ecosystem A group of interacting living organisms — including microorganisms, plants and animals — and their physical environment within a particular climate. Examples include tropical reefs, rainforests, alpine meadows and polar tundra.
evolution (v. to evolve) A process by which species undergo changes over time, usually through genetic variation and natural selection. These changes usually result in a new type of organism better suited for its environment than the earlier type. The newer type is not necessarily more “advanced,” just better adapted to the conditions in which it developed.
extinct An adjective that describes a species for which there are no living members.
femur In humans, the large bone in the upper leg. It is commonly known as the thighbone. In tetrapods (creatures with four limbs), it’s the large bone in the upper hind limbs.
fossil Any preserved remains or traces of ancient life. There are many different types of fossils: The bones and other body parts of dinosaurs are called “body fossils.” Things like footprints are called “trace fossils.” Even specimens of dinosaur poop are fossils. The process of forming fossils is called fossilization.
genus A group of closely related species. For example, the genus Canis — which is Latin for “dog” — includes all domestic breeds of dog and their closest wild relatives, including wolves, coyotes, jackals and dingoes.
keel A structural feature that runs along the bottom of a boat’s hull from front to back (stem to stern) and may almost look like a fin extending down into the water. The boat’s beams or flooring are usually attached to this.
Mesozoic Era An interval of geologic time from about 252 million to around 66 million years ago. Often called the Age of Reptiles, this era includes the Triassic, Jurassic and Cretaceous periods.
paleontologist A scientist who specializes in studying fossils, the remains of ancient organisms.
paleontology The branch of science concerned with ancient, fossilized animals and plants.
pelvis Bones that make up the hips, connecting the lower spine to leg bones. There is a gap in the middle of the pelvis that is larger in females than in males and can be used to tell the sexes apart.
predator (adjective: predatory) A creature that preys on other animals for most or all of its food.
projection Something feature that extends out (or projects) from the body of a structure.
pterosaur Any of various extinct flying reptiles of the order Pterosauria. These animals lived 245 million years ago to 65 million years ago. Although not true dinosaurs, they lived during the reign of dinosaurs. Among members of this order were the pterodactyls of the Jurassic and Cretaceous periods, which were characterized by wings consisting of a flap of skin supported by the very long fourth digit on each forelimb.
pterodactyl A group of pterosaurs that get their name from the long thin finger that supports the front edge of their wing. Typically, a pterosaur is considered a pterodactyl if the longest bone in its wing finger is eight times longer than its diameter.
reptile Cold-blooded vertebrate animals, whose skin is covered with scales or horny plates. Snakes, turtles, lizards and alligators are all reptiles.
serrated A description for a saw-like edge, usually found on knives meant to cut through tough meat.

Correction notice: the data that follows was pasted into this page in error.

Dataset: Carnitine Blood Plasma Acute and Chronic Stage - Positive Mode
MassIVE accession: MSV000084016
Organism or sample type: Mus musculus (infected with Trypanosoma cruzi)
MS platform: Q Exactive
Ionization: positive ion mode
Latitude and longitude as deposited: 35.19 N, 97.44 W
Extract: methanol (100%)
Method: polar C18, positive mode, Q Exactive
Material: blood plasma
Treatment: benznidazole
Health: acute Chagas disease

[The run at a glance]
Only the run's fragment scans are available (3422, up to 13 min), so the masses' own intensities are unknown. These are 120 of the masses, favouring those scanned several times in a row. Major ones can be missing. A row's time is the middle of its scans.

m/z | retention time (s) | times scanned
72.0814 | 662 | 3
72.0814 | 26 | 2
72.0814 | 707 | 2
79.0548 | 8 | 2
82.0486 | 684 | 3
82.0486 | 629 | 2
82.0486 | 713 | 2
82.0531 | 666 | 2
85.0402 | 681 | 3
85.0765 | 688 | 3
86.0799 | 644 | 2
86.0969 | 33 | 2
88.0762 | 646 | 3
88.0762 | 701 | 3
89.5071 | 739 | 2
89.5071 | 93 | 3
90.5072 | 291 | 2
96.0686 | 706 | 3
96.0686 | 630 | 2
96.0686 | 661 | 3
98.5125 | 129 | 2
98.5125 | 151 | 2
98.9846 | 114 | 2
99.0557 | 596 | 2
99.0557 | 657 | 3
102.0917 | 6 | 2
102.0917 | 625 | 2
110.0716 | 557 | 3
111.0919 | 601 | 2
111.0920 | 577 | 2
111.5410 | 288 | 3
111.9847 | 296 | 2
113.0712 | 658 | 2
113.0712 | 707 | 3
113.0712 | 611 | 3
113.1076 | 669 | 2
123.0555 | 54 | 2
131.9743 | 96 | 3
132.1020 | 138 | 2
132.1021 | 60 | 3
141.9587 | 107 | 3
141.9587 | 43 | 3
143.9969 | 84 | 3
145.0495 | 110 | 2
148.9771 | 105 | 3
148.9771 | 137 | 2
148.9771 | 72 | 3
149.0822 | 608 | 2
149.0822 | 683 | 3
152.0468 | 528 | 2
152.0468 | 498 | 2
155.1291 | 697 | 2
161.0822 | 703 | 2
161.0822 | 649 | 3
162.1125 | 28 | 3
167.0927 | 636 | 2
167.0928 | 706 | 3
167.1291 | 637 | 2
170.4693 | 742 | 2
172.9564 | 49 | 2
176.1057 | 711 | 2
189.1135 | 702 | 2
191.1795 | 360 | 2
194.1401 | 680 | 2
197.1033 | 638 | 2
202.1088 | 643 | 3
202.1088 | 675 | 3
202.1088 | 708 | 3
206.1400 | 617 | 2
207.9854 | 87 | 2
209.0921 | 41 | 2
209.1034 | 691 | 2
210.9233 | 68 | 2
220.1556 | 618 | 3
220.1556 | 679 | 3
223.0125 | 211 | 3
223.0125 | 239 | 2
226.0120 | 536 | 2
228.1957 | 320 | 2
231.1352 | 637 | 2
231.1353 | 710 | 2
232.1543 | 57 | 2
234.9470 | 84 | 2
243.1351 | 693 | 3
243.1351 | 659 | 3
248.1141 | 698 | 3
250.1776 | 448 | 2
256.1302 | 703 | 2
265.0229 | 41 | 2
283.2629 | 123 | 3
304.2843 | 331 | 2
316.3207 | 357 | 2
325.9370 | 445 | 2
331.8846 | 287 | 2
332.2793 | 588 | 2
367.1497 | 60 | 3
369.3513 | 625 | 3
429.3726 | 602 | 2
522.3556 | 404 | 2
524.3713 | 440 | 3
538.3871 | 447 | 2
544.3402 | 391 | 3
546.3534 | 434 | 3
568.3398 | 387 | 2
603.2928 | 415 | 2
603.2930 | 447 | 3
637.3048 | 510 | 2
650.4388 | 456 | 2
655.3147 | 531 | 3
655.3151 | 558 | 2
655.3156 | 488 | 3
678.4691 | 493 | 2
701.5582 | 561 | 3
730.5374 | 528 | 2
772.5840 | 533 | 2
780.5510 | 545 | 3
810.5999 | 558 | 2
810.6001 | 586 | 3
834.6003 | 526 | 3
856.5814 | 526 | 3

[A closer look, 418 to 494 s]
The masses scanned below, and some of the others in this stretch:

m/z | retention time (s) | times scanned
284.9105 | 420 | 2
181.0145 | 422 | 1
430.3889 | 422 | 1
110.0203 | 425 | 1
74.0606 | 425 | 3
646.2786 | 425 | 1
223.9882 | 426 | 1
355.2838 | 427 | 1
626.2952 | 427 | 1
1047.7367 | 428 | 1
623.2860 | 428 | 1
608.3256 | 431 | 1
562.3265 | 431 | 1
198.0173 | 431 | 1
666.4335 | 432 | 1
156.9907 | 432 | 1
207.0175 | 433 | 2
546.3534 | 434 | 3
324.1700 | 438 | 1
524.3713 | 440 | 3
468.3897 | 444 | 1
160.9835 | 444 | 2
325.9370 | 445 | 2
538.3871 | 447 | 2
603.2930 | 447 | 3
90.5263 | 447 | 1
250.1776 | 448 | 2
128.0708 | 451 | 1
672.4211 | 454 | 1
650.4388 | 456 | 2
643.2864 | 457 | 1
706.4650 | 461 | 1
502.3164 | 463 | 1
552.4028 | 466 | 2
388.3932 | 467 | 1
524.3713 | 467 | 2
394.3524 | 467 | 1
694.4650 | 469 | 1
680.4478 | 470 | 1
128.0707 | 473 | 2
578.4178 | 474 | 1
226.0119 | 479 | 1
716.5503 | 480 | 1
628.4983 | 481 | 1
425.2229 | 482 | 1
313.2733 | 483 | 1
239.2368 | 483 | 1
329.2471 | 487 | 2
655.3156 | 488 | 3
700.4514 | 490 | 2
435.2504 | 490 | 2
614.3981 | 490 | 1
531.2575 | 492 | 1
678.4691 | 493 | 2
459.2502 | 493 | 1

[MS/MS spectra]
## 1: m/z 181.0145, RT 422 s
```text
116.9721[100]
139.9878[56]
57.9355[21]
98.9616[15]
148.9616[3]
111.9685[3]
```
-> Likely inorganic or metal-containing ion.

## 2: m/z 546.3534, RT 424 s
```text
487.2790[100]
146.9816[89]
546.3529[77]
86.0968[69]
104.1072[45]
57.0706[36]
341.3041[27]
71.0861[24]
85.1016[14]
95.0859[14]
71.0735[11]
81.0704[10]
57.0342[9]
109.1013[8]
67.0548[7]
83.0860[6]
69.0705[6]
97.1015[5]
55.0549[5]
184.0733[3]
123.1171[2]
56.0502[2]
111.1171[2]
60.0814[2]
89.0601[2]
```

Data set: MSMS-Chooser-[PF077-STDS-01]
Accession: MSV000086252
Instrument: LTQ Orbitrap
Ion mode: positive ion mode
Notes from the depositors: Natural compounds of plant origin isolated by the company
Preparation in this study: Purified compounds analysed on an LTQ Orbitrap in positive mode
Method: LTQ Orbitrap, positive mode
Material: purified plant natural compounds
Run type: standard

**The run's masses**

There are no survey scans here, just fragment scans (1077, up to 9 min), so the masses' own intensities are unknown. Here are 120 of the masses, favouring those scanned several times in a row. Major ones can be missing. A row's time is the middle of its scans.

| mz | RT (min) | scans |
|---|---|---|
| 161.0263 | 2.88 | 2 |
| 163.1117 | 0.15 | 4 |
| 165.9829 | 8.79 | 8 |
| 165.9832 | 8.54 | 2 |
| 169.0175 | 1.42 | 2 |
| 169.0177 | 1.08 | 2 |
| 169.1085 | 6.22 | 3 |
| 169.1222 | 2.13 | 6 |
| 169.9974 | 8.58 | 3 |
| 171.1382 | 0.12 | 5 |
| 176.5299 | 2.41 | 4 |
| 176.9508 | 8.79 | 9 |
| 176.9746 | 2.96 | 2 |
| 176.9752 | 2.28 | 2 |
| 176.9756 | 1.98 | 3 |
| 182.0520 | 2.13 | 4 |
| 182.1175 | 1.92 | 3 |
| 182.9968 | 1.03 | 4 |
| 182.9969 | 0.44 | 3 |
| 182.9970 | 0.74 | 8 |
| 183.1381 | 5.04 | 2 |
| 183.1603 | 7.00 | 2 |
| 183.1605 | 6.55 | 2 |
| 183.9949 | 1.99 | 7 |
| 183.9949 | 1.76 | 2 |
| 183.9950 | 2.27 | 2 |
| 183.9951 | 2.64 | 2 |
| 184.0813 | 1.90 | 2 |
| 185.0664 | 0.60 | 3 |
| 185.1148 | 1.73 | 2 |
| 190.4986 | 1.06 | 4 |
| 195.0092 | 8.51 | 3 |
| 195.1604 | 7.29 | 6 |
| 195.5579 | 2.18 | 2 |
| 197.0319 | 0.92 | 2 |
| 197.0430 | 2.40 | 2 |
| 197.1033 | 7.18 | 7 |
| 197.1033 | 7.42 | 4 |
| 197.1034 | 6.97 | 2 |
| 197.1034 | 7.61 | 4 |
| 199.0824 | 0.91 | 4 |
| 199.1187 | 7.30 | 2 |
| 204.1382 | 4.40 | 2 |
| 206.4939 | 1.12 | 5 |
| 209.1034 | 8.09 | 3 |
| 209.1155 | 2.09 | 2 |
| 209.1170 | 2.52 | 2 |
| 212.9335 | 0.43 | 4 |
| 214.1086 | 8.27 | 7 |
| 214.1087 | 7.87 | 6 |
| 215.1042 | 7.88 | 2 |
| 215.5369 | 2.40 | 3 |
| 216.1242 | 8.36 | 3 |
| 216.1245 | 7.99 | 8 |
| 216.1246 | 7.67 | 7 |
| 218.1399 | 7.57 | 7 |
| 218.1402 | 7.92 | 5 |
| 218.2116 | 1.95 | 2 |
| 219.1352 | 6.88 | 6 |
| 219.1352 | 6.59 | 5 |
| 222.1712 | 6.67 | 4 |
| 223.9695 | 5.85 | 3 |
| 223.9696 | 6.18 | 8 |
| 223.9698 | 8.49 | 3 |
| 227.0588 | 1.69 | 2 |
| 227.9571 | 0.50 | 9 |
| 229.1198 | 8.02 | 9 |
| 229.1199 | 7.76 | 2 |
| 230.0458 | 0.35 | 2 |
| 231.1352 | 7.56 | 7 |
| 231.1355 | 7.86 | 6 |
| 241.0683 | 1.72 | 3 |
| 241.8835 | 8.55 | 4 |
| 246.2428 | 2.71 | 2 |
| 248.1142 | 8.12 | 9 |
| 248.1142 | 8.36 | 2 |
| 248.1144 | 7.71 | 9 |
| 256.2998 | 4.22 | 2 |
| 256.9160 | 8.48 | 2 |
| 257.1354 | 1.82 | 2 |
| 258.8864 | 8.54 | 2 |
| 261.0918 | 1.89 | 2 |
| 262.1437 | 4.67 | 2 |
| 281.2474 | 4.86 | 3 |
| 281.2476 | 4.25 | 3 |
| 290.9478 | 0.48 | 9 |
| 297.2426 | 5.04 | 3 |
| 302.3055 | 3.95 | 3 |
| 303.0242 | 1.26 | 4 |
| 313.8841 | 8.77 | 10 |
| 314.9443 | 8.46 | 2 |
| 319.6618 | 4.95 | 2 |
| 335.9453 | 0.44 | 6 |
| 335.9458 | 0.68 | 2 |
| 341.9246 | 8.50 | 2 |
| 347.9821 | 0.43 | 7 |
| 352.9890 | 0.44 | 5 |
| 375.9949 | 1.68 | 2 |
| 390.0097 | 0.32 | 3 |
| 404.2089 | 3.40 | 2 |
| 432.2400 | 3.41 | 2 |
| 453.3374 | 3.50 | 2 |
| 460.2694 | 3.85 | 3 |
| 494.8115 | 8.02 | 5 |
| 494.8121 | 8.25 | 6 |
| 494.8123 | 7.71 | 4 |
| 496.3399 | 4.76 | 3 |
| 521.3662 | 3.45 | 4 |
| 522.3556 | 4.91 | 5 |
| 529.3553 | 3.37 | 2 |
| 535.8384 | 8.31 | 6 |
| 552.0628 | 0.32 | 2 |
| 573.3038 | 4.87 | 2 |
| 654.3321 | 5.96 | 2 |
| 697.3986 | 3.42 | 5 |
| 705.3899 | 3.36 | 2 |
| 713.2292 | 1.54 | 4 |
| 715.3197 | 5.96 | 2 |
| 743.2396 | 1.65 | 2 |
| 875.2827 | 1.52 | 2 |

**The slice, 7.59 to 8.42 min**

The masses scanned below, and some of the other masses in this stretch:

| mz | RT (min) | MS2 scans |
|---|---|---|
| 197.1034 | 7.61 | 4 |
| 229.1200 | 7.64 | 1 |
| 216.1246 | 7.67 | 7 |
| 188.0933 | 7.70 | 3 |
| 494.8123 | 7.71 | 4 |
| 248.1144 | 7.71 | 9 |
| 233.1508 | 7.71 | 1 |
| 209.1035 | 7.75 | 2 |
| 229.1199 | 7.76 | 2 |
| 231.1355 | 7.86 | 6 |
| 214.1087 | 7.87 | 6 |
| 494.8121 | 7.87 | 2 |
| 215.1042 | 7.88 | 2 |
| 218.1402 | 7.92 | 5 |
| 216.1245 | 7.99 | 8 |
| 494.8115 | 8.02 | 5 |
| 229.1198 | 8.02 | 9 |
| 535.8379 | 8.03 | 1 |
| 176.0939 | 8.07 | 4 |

trait A characteristic feature of something. (in genetics) A quality or characteristic that can be inherited.
tyrannosaur A line of meat-eating dinosaurs that began during the late Jurassic Period, about 150 million years ago. These species persisted into the late Cretaceous Period, about 65 million years ago. The best known member of these species: the late Cretaceous’ Tyrannosaurus rex, a 12-meter (40 foot) long top predator of its time.
Tyrannosaurus rex A top-predator dinosaur that roamed Earth during the late Cretaceous period. Adults could be 12 meters (40 feet) long.
vertebra (plural vertebrae) One of the bones that make up the neck, spine and tail of vertebrates. Bones in the neck are called cervical vertebrae. Bones in the tail, for animals that have them, are called caudal vertebrae.
vertebrate The group of animals with a brain, two eyes, and a stiff nerve cord or backbone running down the back. This group includes all fish, amphibians, reptiles, birds, and mammals.
Word Find (click here to enlarge for printing)
A. Yeager. "This dinosaur’s ride may have been a glide." Science News. April 29, 2015.
S. Ornes. “Feathers: What every dino wore?” Science News for Students. Aug. 22, 2014.
S. Ornes. “These prehistoric fliers likely nested together.” Science News for Students. June 12, 2014.
J. Raloff. “New Jurassic flier.” Science News for Students. August 23, 2012.
S. Ornes. “Dino drama.” Science News for Students. March 28, 2012.
A. Witze. “Dawn of the Dinosaurs.” Science News. May 21, 2011.
S. Ornes. “Prehistoric air travel.” Science News for Students. October 25, 2010.
E. Sohn. “Tiny pterodactyl.” Science News for Students. February 27, 2008.
Original Journal Source: S.J. Nesbitt et al. A new archosaur from the Manda beds (Anisian, Middle Triassic) of southern Tanzania and its implications for character state optimizations at Archosauria and Pseudosuchia. Journal of Vertebrate Paleontology. Vol. 34, p. 1357. November 4, 2014. doi: 10.1080/02724634.2014.859622.
Original Journal Source: X. Wang et al. An early Cretaceous pterosaur with an unusual mandibular crest from China and a potential novel feeding strategy. Scientific Reports. Vol. 4, article 6329. September 11, 2014. doi: 10.1038/srep06329.
Original Journal Source: R.B.J. Benson et al. Competition and constraint drove Cope’s rule in the evolution of giant flying reptiles. Nature Communications. Vol. 5, article 3567. April 2, 2014. doi: 10.1038/ncomms4567.